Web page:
Contrary to popular belief, there's no secret knowledge regarding working out that's only available to selected paying customers. Whether you're a novice, intermediate or even advanced trainee, everything you need to know about your ideal workout and weight-training routine is at your fingertips. Whatever your experience level, familiarize yourself with the corresponding routines below.
A Beginner's Routine
As a beginner to weight training, you may feel lost and helpless when it comes to designing your own workouts. All you have to understand to develop your first workout routine are the following basic fundamentals. Schedule your training sessions for three times per week, with each session lasting between 45 minutes and one hour. Limit your exercise selection to the fundamental, compound mass-building exercises: chest press, shoulder press, bent over row, deadlift and squat. At each session, perform each of these exercises for five sets of five repetitions, using the heaviest weight that you can manage without sacrificing form or range of motion, says the book "Designing Resistance Training Programs." Rest for no less than 90 seconds between sets.
An Intermediate Routine
After between six months and one year of following a novice mass-building program, many trainees are ready to graduate to an intermediate program, but are unclear on how to proceed. At this stage, you'll have to rework your routine to feature an extra session each week and divisions between sessions of different muscle groups. For example, you might choose to work your "pushing" muscles on Monday, your "pulling" muscles on Wednesday, your legs on Friday and your core on Sunday.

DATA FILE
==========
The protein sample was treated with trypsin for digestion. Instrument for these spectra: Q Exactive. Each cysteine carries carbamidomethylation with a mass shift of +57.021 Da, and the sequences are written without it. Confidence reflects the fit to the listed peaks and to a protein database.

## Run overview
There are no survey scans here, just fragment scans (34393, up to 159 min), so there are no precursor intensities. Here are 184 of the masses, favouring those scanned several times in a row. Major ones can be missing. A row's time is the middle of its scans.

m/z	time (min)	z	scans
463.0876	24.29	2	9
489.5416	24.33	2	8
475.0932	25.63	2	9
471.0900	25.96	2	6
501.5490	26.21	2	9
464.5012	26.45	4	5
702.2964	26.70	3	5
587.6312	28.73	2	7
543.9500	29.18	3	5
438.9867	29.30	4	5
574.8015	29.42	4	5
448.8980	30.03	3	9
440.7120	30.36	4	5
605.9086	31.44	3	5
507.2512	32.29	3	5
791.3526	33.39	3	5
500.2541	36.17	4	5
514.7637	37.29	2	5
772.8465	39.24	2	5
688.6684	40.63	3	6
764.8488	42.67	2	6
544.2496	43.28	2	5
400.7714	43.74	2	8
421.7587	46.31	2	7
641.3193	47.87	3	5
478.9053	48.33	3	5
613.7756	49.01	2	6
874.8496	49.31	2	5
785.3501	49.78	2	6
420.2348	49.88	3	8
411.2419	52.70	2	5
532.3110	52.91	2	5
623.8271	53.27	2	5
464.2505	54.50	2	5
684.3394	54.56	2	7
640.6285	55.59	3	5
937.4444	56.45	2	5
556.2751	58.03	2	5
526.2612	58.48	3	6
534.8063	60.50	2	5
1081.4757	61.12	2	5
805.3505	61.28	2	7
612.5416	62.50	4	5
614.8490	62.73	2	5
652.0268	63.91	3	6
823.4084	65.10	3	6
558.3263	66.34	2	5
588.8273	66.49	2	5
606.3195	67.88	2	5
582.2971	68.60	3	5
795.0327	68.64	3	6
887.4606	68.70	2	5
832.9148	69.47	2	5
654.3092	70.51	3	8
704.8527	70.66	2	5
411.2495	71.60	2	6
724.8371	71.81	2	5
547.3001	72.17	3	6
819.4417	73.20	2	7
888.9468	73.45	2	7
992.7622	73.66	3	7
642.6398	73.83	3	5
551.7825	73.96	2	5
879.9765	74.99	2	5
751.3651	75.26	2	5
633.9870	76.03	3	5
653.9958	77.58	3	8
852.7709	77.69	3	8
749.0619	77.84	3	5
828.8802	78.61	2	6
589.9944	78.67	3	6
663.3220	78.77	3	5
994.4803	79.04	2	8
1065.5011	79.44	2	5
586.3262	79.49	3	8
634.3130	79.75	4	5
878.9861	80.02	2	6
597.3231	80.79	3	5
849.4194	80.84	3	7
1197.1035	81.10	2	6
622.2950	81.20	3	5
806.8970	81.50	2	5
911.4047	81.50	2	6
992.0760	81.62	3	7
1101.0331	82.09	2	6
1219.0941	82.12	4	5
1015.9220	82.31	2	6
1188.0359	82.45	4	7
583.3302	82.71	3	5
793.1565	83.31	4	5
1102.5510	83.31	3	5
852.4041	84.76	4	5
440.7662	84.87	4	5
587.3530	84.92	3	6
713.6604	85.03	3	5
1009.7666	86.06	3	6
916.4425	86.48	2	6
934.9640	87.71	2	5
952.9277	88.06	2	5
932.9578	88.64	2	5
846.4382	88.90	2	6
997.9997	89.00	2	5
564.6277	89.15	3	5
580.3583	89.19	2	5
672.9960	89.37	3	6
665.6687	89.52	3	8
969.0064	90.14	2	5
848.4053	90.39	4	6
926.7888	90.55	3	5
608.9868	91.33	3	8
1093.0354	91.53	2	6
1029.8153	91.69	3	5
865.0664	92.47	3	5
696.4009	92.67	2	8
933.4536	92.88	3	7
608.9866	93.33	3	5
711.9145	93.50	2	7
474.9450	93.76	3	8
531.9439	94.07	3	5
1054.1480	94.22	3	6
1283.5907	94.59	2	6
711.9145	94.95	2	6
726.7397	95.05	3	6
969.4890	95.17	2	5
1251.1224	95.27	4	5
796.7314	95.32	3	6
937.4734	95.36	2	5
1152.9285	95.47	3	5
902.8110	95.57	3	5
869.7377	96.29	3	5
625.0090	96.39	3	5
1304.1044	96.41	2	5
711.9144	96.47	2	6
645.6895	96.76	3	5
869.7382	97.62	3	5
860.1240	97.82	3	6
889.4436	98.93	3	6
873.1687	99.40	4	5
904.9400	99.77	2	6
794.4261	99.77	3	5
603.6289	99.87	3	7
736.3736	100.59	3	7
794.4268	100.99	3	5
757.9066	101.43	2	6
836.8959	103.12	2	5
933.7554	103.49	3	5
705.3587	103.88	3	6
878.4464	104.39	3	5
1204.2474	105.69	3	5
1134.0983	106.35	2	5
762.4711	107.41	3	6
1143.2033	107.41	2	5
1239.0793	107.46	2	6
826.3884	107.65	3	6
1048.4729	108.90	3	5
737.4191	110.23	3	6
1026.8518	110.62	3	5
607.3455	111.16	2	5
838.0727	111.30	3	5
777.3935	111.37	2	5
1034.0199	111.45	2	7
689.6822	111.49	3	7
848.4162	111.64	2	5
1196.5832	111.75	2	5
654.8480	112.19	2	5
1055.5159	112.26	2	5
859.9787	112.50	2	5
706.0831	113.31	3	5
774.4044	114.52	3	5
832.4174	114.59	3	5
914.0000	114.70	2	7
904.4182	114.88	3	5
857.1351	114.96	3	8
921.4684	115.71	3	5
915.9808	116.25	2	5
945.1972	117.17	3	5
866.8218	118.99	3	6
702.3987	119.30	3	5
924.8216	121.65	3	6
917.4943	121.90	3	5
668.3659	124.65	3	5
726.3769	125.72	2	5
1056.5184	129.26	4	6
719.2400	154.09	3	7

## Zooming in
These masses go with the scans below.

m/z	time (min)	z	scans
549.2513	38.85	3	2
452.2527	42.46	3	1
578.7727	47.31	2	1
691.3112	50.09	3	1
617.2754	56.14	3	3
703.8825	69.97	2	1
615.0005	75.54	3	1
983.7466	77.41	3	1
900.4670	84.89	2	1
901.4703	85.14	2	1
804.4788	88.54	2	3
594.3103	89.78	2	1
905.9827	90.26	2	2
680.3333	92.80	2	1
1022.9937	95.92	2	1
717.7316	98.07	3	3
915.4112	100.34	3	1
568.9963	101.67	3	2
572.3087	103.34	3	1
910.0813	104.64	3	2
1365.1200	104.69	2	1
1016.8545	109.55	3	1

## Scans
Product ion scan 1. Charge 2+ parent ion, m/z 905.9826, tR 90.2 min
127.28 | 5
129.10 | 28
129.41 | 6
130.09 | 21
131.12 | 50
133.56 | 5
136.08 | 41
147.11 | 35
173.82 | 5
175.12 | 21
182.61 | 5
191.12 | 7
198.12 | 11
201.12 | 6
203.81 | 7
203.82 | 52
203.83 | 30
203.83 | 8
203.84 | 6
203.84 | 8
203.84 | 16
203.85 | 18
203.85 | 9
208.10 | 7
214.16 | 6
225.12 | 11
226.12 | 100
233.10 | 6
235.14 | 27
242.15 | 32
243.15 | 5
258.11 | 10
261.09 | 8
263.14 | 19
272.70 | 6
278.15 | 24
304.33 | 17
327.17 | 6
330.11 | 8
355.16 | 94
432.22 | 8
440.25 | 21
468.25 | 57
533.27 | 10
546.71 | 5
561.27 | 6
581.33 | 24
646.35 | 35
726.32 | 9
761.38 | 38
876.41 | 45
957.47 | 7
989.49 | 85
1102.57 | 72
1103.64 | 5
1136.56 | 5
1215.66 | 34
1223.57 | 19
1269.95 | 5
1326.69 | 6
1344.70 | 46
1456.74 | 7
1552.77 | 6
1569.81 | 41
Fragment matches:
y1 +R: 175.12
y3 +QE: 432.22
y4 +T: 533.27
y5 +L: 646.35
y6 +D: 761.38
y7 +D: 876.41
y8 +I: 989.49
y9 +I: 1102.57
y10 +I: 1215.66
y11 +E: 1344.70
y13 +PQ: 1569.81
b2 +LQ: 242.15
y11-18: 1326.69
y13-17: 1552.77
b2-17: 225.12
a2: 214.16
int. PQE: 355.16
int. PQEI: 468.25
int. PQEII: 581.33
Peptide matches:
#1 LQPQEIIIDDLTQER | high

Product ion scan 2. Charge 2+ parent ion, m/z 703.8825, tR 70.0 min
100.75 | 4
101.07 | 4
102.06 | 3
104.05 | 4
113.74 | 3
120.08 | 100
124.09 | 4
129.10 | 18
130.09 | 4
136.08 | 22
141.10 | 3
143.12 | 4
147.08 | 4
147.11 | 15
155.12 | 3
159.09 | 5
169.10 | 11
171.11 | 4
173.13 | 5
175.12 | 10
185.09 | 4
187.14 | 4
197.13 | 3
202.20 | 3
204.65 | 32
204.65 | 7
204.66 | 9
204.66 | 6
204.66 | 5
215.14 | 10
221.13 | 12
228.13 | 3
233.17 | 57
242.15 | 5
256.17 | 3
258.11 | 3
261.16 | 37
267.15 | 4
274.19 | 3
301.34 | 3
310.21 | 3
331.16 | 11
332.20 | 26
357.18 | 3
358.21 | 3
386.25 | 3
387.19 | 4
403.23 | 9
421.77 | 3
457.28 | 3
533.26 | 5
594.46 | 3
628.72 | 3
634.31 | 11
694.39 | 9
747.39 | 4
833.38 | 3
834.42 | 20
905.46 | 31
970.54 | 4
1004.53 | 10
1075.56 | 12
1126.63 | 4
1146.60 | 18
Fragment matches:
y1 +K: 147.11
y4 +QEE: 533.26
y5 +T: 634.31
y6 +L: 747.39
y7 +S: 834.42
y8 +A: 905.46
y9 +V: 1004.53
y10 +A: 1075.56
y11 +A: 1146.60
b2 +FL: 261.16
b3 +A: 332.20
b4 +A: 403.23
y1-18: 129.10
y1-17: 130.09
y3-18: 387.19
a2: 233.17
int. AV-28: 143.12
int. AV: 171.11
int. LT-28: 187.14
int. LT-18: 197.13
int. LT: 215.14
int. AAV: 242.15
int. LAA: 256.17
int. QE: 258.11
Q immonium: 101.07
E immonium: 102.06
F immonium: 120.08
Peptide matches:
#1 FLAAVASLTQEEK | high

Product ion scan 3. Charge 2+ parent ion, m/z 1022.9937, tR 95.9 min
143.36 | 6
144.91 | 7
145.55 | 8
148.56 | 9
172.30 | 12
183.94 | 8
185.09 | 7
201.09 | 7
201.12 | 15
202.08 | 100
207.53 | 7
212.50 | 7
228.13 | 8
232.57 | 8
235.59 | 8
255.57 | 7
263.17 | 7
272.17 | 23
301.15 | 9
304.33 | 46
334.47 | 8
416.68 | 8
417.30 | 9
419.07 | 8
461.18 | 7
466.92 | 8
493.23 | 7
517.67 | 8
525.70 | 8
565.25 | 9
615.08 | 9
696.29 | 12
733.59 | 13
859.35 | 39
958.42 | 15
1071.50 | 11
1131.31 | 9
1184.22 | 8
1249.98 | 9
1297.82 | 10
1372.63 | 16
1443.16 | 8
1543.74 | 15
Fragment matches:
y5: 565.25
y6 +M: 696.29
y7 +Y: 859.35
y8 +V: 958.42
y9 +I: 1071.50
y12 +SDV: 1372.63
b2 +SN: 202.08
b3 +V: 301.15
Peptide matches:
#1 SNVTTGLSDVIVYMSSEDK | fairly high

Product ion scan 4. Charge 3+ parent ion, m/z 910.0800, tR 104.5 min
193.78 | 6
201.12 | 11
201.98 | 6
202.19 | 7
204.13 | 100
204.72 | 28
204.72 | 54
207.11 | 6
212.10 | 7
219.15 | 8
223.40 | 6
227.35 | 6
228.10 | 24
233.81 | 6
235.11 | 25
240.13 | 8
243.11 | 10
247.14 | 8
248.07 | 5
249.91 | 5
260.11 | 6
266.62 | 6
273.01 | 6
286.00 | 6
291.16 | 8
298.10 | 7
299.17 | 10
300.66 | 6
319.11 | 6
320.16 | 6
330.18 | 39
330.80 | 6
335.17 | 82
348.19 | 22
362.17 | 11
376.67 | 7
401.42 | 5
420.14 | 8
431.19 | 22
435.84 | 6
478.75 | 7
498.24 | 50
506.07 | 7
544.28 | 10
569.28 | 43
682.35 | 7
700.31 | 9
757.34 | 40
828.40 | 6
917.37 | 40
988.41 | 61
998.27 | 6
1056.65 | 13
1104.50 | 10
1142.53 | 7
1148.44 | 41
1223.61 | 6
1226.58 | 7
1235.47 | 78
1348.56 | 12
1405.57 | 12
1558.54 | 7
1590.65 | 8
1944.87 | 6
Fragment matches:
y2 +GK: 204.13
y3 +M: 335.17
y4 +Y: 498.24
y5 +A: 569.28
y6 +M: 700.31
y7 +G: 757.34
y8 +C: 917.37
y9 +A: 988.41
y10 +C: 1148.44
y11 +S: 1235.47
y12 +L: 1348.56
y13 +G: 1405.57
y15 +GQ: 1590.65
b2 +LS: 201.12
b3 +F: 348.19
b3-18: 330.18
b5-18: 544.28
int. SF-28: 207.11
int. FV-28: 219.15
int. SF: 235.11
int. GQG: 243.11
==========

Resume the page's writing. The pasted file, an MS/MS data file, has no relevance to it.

While each workout should still feature its corresponding compound movements, you may also select isolation movements appropriate to the muscle groups in question, according to the journal "Medicine & Science in Sports & Exercise." For instance, you might follow the shoulder press with lateral shoulder raises. For each exercise, perform three to four sets of eight to 12 repetitions, resting for approximately 90 seconds between sets.
An Advanced Routine
After several years of basic training, many trainees will find that their progress begins to plateau. If you're faced with this predicament, it's time to graduate to an advanced routine. Advancement, however, does not imply that you'll have to seek the advice of a professional guru; simply make the following changes to your routine.
Assign a separate day to each muscle group, and increase your training frequency to five sessions per week. Due to the extra time afforded to each muscle group, you'll find that you have a great deal of latitude in customizing your routines. For instance, if you find your rear deltoids are lagging, schedule an isolation movement or two that directly targets the rear deltoids in addition to the basic shoulder press.
Further, begin to vary your rest and repetition schemes; for instance, while five repetitions and two minutes rest may make sense for heavy deadlifts, 12 to 15 repetitions and 30 seconds rest might make more sense for light triceps extensions, according to ""The New Encyclopedia of Modern Bodybuilding" by Arnold Schwarzenegger.